Doctor of Philosophy (PhD)


Civil and Environmental Engineering

Document Type



In the field of transportation, traffic assignment models primarily have been used to forecast driver route preferences, translating their choices into traffic flow patterns across networks. These models are grounded in distinct behavioral theories and strive to explain how drivers navigate routes based on network features and personal tendencies. Using an aggregation approach, conventional traffic assignment models distribute demand among paths, considering utility and attractiveness. Despite their prevalent use in transportation planning and operations, the fundamental behavioral assumptions of these models have rarely been thoroughly explored. This gap is further compounded by their limited consideration of real-time adjustments and choices made by drivers specifically during congestion.

The goal of this study was to examine drivers' diversionary behavior during congestion and develop a predictive statistical en-route diversion model that includes influential factors in the decision-making process. Based on these goals, the primary objective of this research was to describe the decision-making process of individual commuters facing congestion and quantify the influential factors in this process. This was accomplished in two steps. Initially, a theoretical framework was proposed for the route choice decision-making process of individual drivers during congestion. Subsequently, 90 observations (including both diversionary and non-diversion events) with potential influential factors were created by analyzing an extensive dataset comprising GPS records of 20,255,016 vehicles in Sydney, Australia. Various statistical models were developed and tested based on this observation dataset. Ultimately, after performance analysis a logit model comprised of the main three influential variables was selected. This model showed a misclassification rate of 15.4% on the test set while providing a good level of interpretability.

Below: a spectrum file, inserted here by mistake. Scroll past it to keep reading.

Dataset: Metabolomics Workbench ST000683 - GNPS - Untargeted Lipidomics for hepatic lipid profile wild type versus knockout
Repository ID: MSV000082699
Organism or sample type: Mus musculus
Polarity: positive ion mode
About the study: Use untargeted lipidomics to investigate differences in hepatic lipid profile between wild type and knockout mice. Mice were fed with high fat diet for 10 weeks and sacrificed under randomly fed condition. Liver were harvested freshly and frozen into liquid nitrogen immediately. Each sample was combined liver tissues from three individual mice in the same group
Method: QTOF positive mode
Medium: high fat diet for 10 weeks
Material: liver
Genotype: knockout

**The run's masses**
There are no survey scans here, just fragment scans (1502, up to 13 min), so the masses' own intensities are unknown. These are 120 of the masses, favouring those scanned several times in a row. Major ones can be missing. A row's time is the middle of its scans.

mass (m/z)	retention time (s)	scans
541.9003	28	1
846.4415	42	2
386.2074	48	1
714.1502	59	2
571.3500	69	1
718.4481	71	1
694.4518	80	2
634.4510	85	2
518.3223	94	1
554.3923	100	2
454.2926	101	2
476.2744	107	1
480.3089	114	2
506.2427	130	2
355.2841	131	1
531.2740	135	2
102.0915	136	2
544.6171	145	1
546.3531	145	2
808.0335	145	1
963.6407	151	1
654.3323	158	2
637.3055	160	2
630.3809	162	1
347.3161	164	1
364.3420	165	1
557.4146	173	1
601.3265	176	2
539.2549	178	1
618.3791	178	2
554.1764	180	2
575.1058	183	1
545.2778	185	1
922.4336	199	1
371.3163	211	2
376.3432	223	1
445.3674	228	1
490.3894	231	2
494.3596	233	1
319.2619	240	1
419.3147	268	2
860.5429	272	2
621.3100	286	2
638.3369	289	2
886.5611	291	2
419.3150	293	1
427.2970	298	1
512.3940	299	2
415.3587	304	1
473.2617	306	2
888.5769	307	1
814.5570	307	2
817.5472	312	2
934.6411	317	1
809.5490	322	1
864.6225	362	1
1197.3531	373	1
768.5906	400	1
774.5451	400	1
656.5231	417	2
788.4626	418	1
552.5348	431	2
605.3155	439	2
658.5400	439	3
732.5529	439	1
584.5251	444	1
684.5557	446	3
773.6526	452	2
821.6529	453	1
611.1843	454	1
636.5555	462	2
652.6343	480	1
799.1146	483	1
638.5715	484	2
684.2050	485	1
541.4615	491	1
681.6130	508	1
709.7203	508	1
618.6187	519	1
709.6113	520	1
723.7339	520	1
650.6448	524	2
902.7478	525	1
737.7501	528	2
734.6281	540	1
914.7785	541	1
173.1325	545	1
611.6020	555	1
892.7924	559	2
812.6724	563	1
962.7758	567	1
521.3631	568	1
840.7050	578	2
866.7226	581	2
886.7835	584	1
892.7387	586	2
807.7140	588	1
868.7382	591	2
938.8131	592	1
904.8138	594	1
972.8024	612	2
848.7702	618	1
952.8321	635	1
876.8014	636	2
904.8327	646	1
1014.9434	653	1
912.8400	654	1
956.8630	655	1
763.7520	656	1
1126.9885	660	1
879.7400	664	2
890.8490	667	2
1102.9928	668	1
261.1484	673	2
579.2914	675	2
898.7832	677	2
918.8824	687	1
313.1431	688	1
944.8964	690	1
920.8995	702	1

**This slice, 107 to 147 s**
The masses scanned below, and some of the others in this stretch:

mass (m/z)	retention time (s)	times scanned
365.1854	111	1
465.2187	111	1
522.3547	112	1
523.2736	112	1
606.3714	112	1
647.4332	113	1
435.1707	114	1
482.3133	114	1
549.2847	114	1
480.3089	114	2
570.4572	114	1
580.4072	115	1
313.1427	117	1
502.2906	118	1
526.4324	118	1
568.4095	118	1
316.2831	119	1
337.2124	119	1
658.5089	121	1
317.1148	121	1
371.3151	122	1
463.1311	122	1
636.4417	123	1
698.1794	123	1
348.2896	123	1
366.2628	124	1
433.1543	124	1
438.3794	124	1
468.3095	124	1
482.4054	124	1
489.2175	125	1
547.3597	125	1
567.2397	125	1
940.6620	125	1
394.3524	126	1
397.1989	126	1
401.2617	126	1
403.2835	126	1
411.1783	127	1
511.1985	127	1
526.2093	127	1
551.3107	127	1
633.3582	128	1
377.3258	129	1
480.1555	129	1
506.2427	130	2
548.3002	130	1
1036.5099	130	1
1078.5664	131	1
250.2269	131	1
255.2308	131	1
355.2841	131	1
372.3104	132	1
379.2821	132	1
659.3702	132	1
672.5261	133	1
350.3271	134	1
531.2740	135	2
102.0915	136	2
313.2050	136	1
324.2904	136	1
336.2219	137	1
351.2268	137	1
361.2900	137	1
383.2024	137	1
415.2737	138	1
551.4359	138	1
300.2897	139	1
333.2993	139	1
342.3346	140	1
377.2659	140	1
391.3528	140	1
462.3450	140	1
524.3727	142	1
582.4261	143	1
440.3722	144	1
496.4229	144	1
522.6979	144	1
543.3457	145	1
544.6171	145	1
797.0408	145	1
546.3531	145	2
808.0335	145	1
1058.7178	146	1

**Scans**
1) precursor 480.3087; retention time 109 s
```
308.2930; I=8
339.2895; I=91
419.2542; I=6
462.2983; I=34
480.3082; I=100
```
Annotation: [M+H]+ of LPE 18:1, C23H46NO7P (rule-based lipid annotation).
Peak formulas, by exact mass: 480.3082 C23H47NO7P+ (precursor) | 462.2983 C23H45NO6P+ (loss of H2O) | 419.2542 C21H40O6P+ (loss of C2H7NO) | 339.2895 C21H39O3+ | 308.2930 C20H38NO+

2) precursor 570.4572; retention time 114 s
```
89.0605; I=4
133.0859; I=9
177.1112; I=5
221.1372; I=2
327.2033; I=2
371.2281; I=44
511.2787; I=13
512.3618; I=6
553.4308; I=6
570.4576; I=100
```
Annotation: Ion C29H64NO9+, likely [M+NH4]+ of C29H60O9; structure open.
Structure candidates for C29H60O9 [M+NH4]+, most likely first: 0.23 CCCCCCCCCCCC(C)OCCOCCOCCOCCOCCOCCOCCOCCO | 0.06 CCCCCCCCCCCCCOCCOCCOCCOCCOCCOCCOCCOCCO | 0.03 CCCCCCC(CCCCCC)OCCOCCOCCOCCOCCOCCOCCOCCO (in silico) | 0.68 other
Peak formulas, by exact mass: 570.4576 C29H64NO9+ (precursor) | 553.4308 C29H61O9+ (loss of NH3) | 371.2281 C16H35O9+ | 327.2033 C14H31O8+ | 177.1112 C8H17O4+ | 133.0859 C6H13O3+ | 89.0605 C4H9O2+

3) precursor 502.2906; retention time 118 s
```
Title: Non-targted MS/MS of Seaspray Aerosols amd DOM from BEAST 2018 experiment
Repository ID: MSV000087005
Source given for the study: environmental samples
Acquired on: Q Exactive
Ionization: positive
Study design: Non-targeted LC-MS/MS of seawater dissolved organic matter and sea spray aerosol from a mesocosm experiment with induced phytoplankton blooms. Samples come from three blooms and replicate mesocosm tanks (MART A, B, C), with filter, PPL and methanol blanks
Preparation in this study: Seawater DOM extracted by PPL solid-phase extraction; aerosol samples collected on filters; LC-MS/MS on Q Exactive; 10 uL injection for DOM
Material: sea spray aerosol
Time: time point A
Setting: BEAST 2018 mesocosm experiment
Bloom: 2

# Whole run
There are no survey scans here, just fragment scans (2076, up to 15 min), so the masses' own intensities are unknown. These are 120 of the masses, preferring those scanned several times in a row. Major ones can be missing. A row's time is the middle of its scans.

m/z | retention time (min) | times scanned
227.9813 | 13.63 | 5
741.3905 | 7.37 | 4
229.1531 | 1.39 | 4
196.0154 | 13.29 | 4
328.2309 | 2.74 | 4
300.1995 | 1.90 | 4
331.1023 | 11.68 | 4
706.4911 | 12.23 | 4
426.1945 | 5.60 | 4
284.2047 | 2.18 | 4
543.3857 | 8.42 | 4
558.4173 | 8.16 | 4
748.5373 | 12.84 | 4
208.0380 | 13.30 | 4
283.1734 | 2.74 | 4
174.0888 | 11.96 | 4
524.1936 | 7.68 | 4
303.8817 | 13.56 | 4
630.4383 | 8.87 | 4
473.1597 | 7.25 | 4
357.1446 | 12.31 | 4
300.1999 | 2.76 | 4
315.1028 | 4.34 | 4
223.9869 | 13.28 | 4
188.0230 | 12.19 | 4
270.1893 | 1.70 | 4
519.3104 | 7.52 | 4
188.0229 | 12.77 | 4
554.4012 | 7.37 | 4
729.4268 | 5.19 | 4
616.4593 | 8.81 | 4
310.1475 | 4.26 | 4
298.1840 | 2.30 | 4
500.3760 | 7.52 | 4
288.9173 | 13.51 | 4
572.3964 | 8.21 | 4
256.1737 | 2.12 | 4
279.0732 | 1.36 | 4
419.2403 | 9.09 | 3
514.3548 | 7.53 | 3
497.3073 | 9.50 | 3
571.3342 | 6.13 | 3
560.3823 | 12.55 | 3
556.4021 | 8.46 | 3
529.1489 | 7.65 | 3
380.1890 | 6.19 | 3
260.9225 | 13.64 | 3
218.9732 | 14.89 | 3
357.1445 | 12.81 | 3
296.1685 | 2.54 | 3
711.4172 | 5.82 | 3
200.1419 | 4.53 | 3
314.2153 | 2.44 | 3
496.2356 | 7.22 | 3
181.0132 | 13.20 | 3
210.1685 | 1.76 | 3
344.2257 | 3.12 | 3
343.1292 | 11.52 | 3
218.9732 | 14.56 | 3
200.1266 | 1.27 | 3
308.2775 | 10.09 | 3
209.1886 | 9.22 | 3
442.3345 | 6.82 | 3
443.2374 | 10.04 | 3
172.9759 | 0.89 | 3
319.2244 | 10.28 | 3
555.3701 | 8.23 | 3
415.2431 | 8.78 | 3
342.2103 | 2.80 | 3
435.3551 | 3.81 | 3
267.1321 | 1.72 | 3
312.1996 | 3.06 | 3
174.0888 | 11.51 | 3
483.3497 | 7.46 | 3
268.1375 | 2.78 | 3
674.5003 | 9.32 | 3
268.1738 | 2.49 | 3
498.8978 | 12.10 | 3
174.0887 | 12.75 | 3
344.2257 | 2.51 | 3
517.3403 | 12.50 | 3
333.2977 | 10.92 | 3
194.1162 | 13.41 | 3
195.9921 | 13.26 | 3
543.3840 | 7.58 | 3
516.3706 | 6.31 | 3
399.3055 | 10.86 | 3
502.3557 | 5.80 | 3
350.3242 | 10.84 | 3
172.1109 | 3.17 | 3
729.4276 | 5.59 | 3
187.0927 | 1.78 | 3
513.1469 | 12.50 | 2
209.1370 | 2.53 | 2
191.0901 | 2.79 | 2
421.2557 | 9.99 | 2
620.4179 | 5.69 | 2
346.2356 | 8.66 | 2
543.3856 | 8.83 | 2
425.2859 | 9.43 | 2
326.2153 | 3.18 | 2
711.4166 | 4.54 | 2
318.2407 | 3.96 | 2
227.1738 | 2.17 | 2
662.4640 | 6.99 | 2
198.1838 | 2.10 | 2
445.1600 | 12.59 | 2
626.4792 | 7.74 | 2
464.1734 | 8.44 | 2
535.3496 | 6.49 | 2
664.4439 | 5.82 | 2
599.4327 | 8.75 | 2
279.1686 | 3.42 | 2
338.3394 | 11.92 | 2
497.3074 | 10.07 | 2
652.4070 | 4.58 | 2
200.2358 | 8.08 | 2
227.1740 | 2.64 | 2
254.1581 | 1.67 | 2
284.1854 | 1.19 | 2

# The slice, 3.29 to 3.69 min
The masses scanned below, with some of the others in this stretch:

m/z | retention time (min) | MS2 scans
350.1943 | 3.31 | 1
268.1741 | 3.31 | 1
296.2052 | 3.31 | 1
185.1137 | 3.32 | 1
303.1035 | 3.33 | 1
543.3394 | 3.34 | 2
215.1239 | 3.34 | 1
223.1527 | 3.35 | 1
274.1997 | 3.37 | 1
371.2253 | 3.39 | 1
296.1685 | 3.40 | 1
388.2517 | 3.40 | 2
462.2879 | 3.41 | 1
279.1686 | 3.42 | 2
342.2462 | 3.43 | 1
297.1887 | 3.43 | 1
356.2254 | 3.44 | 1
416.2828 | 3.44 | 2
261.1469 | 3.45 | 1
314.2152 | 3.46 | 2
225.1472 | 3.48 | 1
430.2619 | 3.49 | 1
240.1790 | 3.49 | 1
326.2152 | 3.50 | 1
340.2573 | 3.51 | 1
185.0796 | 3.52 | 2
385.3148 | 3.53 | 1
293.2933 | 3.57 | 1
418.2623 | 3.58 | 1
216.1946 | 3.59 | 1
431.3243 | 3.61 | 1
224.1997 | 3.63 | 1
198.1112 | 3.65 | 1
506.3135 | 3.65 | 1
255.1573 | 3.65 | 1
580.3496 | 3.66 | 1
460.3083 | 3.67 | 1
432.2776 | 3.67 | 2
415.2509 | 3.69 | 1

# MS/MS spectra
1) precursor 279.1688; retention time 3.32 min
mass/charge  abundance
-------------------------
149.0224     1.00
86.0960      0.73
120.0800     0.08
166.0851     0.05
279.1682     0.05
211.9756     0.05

Also, this research found that experienced delay per congestion distance, and remaining distance to destination positively influence drivers’ decision to divert during congestion. On the other hand, the expected increase in arrival time using a diversionary route in comparison with arrival time under normal conditions negatively impacted drivers’ decision to divert. The degree of consistency of variable importance level held true across various model types demonstrated through statistical significance, Mean Decrease Accuracy, and Mean Decrease in Gini. This observation indicated these three variables were the most influential factors in drivers’ decision-making process for diversion during congestion based on the observed trajectories.



Committee Chair

Wolshon, Brian